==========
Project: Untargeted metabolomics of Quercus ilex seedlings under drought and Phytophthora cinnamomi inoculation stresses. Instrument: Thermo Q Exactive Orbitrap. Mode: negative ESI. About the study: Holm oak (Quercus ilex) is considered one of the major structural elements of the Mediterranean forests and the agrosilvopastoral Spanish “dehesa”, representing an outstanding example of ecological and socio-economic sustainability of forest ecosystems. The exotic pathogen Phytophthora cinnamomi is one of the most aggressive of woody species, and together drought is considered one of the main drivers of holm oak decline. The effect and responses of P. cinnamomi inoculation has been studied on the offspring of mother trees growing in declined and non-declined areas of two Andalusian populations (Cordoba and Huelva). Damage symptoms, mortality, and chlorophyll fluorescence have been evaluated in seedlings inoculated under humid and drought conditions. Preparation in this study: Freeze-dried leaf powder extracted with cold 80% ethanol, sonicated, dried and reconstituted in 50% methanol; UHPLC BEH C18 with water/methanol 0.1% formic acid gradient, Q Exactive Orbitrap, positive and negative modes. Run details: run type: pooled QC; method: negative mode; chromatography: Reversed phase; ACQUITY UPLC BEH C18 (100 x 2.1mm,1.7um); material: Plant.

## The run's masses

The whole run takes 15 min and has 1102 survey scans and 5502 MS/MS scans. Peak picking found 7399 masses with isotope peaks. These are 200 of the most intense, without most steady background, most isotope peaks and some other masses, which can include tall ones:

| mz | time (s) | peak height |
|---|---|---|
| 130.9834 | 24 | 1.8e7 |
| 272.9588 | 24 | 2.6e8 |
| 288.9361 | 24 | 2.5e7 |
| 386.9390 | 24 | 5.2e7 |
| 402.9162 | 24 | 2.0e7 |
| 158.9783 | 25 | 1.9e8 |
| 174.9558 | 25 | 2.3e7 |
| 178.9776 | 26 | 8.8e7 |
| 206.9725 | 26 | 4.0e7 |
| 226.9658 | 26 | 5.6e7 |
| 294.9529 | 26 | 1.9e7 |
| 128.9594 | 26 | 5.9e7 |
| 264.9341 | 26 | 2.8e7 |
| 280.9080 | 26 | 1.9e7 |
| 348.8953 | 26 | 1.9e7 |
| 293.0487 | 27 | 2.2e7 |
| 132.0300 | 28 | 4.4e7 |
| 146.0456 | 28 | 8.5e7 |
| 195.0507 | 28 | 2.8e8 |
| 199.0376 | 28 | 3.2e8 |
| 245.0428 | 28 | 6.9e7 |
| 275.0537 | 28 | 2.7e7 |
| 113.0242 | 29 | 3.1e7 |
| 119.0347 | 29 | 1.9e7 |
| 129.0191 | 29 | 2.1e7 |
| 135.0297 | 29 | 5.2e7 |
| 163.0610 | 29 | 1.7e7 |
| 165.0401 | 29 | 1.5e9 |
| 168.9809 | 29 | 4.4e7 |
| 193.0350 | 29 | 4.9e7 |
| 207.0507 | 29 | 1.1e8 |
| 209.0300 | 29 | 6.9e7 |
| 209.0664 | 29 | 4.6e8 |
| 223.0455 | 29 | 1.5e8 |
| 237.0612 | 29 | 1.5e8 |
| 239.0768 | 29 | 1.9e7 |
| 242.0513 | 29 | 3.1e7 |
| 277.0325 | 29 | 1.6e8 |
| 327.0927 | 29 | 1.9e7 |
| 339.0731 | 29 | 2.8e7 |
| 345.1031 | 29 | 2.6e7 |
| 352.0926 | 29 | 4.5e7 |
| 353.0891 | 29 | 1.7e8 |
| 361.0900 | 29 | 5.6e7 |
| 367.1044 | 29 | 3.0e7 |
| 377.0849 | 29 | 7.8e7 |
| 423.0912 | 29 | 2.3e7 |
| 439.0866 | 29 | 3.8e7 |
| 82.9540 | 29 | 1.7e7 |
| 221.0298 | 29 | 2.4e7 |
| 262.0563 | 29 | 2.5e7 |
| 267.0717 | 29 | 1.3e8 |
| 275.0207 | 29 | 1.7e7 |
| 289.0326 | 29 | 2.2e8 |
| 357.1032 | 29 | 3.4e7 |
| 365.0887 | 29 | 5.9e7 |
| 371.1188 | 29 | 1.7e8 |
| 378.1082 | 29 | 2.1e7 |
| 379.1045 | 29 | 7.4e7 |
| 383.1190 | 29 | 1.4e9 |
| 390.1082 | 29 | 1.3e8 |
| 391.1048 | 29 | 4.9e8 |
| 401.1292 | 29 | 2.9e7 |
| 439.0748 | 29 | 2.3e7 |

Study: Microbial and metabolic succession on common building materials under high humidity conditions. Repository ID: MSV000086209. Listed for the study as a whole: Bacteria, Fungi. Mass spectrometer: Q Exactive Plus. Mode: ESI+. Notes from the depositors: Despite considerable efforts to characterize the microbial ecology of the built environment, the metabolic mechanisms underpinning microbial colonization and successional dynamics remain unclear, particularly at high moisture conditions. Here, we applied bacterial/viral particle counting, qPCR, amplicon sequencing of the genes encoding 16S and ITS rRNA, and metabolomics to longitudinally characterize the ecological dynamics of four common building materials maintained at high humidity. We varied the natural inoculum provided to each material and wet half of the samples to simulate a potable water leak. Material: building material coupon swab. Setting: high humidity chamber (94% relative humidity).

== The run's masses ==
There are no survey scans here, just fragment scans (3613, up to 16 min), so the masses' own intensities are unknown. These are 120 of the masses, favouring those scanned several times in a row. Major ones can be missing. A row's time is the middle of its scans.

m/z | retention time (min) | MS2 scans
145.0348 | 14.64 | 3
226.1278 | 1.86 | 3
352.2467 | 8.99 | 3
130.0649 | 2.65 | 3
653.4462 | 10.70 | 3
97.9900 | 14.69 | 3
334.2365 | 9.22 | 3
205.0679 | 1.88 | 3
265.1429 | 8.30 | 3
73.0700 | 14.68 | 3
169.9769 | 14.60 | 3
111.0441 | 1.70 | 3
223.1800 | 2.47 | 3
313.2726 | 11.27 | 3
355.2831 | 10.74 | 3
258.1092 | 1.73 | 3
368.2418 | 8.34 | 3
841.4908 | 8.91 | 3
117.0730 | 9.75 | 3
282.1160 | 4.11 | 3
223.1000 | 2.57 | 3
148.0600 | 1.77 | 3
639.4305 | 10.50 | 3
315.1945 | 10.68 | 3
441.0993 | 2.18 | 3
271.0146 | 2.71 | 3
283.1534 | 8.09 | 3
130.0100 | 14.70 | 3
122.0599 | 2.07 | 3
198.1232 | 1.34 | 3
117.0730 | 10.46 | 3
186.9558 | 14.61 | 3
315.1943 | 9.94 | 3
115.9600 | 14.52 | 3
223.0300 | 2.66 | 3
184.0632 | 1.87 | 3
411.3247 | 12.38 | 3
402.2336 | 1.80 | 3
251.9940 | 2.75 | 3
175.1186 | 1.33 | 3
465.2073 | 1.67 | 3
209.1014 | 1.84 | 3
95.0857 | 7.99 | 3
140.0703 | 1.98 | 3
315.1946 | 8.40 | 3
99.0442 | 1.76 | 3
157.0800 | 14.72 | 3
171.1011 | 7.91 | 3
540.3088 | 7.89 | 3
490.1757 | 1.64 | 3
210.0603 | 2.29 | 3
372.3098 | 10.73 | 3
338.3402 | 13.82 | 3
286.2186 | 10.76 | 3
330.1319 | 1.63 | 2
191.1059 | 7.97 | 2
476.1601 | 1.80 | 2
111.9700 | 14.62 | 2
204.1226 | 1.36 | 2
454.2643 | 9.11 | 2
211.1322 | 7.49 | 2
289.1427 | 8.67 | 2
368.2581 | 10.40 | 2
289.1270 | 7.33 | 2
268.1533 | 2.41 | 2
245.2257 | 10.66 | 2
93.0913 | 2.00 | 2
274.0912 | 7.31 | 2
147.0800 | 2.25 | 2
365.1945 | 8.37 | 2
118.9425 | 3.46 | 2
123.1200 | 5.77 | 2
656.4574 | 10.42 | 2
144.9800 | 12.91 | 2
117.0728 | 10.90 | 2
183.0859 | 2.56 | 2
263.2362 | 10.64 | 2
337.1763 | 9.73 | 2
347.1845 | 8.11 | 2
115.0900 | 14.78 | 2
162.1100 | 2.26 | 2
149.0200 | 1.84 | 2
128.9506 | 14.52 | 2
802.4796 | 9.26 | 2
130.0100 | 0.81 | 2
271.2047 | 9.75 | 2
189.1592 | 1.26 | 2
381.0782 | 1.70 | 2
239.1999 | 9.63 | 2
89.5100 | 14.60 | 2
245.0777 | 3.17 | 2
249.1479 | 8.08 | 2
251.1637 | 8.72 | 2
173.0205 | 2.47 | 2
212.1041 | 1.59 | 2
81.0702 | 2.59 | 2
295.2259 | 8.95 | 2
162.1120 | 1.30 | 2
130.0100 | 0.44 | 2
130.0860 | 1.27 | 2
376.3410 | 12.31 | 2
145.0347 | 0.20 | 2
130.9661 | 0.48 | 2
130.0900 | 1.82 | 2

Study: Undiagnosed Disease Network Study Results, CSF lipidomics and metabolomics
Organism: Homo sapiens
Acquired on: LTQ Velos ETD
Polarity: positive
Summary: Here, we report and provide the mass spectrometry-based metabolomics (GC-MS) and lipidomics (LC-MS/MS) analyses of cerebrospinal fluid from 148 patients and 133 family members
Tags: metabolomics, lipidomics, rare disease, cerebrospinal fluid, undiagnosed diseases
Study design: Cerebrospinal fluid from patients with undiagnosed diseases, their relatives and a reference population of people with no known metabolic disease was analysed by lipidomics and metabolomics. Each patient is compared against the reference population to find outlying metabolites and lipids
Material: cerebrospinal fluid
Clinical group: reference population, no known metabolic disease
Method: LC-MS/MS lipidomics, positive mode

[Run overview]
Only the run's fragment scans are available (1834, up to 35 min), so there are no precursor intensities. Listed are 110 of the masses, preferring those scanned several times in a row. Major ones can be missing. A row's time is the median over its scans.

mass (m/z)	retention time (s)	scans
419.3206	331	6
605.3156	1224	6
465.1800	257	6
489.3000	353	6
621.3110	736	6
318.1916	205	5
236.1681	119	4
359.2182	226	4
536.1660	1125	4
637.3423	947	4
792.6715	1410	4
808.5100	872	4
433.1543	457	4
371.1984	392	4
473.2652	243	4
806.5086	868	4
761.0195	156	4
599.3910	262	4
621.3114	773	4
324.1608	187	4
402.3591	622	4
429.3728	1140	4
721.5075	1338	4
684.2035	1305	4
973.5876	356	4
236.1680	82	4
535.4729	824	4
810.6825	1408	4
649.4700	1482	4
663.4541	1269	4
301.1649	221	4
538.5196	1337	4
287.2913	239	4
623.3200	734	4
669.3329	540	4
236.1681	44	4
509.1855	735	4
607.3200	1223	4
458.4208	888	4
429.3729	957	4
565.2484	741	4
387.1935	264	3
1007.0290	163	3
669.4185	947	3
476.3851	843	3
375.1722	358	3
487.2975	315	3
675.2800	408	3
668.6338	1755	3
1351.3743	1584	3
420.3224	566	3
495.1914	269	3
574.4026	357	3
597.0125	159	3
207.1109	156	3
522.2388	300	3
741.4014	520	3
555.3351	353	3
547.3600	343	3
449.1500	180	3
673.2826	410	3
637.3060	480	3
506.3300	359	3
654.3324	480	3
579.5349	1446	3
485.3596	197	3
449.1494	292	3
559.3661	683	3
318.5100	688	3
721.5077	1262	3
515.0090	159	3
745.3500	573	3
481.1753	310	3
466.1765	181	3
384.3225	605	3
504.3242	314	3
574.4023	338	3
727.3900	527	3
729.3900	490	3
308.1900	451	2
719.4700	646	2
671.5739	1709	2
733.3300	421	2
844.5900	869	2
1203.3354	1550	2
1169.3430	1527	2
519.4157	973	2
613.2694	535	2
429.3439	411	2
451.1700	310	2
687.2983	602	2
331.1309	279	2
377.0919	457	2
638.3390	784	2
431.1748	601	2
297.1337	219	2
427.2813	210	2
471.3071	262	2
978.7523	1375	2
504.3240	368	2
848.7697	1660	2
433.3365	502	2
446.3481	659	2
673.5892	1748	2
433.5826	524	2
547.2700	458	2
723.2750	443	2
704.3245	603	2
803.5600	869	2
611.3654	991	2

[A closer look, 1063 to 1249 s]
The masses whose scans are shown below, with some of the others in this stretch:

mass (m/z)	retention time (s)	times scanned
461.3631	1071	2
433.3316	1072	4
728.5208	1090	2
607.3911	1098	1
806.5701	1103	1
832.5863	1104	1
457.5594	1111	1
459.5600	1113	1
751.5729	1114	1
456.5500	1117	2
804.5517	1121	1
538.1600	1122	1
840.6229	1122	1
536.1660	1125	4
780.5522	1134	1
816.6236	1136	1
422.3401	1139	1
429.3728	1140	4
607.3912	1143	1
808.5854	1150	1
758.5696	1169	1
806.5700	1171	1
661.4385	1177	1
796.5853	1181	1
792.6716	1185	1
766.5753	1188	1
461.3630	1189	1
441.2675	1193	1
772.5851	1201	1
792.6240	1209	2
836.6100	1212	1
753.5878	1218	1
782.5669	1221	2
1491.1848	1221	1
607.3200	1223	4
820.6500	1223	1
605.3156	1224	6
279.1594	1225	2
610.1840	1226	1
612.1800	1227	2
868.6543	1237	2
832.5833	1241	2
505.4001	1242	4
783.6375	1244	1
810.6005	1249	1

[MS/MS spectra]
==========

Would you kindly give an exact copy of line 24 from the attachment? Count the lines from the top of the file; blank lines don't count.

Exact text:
| 195.0507 | 28 | 2.8e8 |